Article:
Friday, September 4, 2009

Keyboard control of html5 video elements

HTML 5 introduces the video and audio media elements. Playback is manipulated by the user with browser supplied controls (indicated via the controls attribute), or with author supplied controls. In the case of browser supplied controls the current Firefox implementation is described here, and an idea for potentially improved keyboard support is suggested.

video with no controlsShow here is a screen shot of a video with no controls shown. In this case the reason they are not shown is because the mouse pointer is not hovering over the video. Hovering over this now won't show the controls; it is just an image after all.

This next image shows a blown up view of the controls that appear when the mouse hovers over the video. I've also hovered over the volume control here to show reveal the volume slider.
video with controls Point at what you need, click what you want, move away, and enjoy your video. Nice. When the mouse user doesn't want to interact with the video, the controls slide away leaving an uncluttered video viewing experience. The gotcha here is that not all users are mouse users, and not all devices have a mouse (or touch screen).

Are you a keyboard user?

We have you covered. You can tab to the video element. The controls are not shown but the you can manipulate the video using some intuitive keystrokes such as arrowing left and right to go back and forward, space to toggle play and pause, and up and down arrows to control volume etc. Sighted keyboard users can enjoy uncluttered interaction with the video, while screen reader users can of course enjoy the same interaction regardless of visual clutter.

We still have some concerns:

1. Discoverability. Once a user has tabbed to a video, it is difficult to tell that the video has focus and there is nothing indicating that the video is keyboard controllable.

2. Feedback. The feedback after a user action is not as rich as the feedback when using the controls. For example, pressing right arrow to advance the video doesn't tell you how far ahead we went, or where we are in the overall length of the video.

An Idea...

Keep the current functionality but add a secondary keyboard interaction model. Once a user has tabbed to the video element then the video is directly controlled via the existing keystrokes. If the user hits tab again, the controls appear, and the first control is focused. A regular keyboard interaction model ensues for the controls (tab navigation, and per control keyboard manipulation). Tabbing past the last control leaves the video element entirely, moving to the next element in the document tab order.

Pros: Discoverability is solved. Feedback is solved.

Cons: It increases the number of items in the overall document tab order. Additional source code is required.


Wednesday, April 22, 2009

Innovation and Usability in Firefox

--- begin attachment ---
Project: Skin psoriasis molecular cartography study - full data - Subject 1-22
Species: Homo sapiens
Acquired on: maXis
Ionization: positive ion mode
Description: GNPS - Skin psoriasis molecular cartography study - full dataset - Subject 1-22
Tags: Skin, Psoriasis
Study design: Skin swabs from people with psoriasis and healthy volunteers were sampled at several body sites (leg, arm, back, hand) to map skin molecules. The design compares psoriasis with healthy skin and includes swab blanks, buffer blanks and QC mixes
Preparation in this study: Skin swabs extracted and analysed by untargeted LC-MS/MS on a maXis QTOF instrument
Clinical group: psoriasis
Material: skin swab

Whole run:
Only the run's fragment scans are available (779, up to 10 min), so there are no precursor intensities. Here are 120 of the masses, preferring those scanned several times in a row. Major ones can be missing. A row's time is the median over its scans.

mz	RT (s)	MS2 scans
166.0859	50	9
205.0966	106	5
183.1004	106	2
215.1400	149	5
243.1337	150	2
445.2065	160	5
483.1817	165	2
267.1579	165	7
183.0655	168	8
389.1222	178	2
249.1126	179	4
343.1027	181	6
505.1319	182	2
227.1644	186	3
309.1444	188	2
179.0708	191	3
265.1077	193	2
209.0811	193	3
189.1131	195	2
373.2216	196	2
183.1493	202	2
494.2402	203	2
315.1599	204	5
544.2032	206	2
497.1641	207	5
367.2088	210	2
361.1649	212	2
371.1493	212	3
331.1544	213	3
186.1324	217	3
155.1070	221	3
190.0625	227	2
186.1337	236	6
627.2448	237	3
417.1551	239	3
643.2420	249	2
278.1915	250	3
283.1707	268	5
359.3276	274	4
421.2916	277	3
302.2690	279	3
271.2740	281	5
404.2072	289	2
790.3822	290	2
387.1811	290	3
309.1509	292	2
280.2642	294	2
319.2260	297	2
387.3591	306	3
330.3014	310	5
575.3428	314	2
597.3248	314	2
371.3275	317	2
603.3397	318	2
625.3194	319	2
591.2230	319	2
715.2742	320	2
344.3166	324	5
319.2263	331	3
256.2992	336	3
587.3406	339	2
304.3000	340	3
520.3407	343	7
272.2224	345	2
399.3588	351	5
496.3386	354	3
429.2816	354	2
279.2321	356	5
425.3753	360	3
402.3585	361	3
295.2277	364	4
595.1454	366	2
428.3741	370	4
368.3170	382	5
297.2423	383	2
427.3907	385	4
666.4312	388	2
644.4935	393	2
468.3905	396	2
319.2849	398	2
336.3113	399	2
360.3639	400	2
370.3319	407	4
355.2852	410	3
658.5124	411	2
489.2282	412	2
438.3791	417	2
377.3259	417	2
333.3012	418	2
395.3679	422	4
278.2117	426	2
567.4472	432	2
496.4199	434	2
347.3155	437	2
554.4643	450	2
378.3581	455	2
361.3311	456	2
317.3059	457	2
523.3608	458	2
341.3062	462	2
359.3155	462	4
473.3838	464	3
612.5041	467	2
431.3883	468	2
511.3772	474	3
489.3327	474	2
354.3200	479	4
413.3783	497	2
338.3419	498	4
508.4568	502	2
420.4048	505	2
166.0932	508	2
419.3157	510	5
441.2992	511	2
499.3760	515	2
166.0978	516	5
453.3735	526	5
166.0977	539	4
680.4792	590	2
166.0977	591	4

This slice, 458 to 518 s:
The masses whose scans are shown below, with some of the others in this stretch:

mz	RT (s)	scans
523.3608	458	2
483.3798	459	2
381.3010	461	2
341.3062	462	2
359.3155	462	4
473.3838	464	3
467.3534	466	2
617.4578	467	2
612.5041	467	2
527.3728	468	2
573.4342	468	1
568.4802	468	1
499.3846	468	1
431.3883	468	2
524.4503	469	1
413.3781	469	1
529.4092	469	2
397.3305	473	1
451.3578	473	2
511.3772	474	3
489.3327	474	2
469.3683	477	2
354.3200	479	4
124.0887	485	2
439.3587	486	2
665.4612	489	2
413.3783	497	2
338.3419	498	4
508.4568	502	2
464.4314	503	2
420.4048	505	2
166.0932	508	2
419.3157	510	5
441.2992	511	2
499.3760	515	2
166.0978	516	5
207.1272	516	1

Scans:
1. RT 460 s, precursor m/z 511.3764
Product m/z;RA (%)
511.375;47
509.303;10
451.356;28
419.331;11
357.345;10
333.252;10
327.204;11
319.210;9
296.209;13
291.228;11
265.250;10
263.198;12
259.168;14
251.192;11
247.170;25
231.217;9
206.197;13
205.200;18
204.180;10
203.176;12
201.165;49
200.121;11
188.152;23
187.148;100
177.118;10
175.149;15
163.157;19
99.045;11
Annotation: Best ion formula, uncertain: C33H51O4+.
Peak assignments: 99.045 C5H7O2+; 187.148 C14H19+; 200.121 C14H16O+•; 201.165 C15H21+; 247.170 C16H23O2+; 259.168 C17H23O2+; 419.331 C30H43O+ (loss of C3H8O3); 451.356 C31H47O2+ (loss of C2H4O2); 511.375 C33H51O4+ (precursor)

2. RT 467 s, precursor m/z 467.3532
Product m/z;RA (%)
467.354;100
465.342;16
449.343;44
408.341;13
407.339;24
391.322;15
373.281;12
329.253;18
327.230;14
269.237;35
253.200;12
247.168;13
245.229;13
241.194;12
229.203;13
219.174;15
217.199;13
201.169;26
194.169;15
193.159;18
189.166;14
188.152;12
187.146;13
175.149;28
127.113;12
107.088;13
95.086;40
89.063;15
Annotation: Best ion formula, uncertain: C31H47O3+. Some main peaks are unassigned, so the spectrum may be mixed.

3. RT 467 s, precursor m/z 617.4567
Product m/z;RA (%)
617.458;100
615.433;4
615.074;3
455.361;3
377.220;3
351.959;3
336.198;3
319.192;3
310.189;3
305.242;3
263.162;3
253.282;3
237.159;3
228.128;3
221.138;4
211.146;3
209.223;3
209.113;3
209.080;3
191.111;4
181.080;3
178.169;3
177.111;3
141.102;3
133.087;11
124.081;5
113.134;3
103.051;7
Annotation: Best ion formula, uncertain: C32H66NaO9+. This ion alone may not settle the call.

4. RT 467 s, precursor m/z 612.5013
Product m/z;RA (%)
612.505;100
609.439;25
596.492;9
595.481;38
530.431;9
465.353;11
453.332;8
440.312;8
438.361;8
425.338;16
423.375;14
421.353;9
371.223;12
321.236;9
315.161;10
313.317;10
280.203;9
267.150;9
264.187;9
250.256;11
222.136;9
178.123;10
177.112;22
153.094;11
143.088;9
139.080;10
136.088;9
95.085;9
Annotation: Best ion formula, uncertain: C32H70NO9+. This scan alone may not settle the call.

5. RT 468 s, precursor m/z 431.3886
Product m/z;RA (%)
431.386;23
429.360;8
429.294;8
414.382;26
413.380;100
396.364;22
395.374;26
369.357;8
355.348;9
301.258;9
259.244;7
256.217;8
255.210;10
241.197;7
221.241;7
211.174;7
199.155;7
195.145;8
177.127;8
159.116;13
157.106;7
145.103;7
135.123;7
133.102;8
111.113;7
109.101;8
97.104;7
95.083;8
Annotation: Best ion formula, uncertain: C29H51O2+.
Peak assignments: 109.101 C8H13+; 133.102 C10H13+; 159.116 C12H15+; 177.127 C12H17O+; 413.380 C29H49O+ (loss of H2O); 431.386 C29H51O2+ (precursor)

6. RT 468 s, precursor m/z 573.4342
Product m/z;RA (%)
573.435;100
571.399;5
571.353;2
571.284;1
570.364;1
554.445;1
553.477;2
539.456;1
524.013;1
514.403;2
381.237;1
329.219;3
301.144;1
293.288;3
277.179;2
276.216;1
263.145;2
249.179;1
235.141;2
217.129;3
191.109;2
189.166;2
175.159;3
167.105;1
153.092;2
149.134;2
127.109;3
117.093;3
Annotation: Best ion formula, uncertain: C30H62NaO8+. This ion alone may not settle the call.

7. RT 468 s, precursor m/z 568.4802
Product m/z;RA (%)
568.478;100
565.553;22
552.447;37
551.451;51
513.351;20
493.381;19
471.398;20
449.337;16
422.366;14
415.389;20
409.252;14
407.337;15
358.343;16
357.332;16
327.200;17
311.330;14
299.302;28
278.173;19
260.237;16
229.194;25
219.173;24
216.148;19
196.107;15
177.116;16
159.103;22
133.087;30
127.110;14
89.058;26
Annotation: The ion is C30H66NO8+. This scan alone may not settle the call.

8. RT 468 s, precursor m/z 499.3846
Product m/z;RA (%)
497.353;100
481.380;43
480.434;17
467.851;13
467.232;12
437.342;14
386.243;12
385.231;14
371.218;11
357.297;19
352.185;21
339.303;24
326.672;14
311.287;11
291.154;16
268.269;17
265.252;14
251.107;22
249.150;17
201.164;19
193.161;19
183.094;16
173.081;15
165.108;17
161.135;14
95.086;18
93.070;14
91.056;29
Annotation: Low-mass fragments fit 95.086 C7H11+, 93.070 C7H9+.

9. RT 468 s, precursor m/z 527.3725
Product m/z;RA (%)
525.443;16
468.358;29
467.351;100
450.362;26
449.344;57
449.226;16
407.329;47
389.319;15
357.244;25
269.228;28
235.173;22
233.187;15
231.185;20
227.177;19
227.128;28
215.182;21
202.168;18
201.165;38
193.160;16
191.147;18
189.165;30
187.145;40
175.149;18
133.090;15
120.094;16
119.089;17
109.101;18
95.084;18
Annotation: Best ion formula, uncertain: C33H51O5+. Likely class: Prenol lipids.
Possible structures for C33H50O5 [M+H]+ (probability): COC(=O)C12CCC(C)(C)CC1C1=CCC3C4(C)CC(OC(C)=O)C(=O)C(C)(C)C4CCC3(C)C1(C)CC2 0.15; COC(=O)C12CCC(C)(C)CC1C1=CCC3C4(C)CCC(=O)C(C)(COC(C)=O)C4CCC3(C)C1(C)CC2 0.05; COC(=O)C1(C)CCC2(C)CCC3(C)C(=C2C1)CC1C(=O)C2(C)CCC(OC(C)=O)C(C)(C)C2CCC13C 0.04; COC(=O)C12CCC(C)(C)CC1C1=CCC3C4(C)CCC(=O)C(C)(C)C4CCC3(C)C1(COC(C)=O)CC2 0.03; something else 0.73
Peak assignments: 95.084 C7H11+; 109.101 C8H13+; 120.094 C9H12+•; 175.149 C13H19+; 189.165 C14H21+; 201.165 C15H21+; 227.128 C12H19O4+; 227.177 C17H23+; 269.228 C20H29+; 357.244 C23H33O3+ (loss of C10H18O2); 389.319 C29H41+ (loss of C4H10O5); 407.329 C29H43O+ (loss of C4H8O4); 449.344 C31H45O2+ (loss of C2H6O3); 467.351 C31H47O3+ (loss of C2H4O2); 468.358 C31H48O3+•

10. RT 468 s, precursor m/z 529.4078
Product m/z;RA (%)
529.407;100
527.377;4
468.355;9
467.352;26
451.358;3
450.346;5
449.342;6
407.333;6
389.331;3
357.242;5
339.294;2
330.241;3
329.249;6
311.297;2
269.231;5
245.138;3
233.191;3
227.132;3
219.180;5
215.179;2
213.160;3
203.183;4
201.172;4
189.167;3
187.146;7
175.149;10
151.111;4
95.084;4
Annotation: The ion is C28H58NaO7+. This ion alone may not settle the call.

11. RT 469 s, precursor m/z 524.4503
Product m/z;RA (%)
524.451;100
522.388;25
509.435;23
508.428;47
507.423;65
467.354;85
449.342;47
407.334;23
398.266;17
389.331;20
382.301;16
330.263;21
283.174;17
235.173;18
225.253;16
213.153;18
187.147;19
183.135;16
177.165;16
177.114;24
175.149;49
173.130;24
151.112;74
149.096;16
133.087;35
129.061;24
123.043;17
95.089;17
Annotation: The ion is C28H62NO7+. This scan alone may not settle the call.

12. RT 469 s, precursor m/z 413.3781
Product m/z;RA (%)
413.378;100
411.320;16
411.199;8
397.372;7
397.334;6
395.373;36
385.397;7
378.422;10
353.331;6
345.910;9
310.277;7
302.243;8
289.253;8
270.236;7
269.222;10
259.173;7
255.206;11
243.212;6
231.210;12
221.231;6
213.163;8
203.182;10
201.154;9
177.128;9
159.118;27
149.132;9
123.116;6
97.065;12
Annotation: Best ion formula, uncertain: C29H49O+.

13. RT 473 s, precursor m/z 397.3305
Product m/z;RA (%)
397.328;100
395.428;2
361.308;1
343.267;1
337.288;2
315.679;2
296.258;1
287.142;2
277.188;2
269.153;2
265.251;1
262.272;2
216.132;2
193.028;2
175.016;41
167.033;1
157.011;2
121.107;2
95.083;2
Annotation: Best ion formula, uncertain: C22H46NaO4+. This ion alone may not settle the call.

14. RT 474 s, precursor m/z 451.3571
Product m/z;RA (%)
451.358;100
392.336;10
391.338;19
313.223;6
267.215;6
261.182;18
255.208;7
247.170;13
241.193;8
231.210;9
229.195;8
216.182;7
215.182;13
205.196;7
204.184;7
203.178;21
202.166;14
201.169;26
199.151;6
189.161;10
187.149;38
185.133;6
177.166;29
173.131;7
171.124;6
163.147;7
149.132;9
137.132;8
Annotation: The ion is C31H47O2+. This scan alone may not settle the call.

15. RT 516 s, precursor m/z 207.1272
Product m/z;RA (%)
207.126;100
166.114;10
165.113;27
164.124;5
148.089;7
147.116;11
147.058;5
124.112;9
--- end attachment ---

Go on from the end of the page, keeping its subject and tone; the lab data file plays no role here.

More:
This is almost a bait and switch... but not quite.

Where I see Frank's Mozilla Accessibility Strategy document providing direction for Firefox/gecko is in the Mozilla development process as it applies to pushing the web forward. Your friendly gecko accessibility team currently consists of 3 core members: Marco Zehe, Alexander Surkov, and some newbie. This team is a vital part of bringing the web to everyone, but also, by its existence, it has the potential to create a false sense of security; sort of a "the accessibility special forces has our back" cushion. To some extent that cushion exists, but you have to make sure you're sitting on it. So what am I getting at?

In a nutshell please see Marco's call for ping-age.

This is happening.

That's great.

Please do it more often.

I'm looking at you too #labs and #ux, cuz accessibility breeds innovation, and accessibility is usability.

Thanks for reading.

Sunday, March 22, 2009

CSUN's 2009 Accessibility Conference

Late last week I attended the 2009 Technology & Persons with Disabilities Conference, a conference which most of us accessibility folks call "c-sun" as it has been held at CSUN for over 20 years. What makes this an exceptionally important conference for accessibility is that it brings users, developers, educators, clinicians, visionaries, and policy makers together in one place. Thankfully a lot of them seem to love Firefox... and for good reason; more on that later.

I was particularly jazzed about getting time in the same room with other Firefox developers: Alexander Surkov, Marco Zehe, and Aaron Leventhal. We spent some mornings, afternoons, and evenings together discussing the past, present, and future of web accessibility, children, wives, and vodka. When people had faded into their rooms, Alexander and I used the later hours to hack together and discuss gecko accessibility code design. His patch reviews are even faster than usual when he's sitting next to me.

Marco, David, Mick, James, Aaron, and Alexander

Mozilla works hard "to ensure that the Internet is developed in a way that benefits everyone". It seems pretty clear Mozilla, especially with the work in WAI-ARIA for DHTML, has developed a reputation for pioneering accessibility. As UI issues arise on the web people are looking to Mozilla for answers, and we are keen to work with other communities to find the right solutions. To this end I made sure to get some face time with people at CSUN that I think will help, including Henny from Opera, and JP from Microsoft. In some cases attendees made sure to find me. Flattering. Anyways, I won't bather on much longer as I think Marco will be giving a much better report soon.

Smiling in the picture up above are: Marco Zehe, David Bolter (me), the NVDA developers Mick Curran and James Teh, Aaron Leventhal, and Alexander Surkov (Eitan was absent for this photo). I quite like how Marco's cane glows like a Jedi weapon in this shot.

May the force be with us.

Thursday, March 12, 2009

Firefox Accessibility Goals

Ahhh Spring.

As we approach the ides of March, it is time for the Mozilla accessibility community to reflect, and to plan for the next quarter and beyond. Here are the high level goals we are thinking are priorities for next the few months: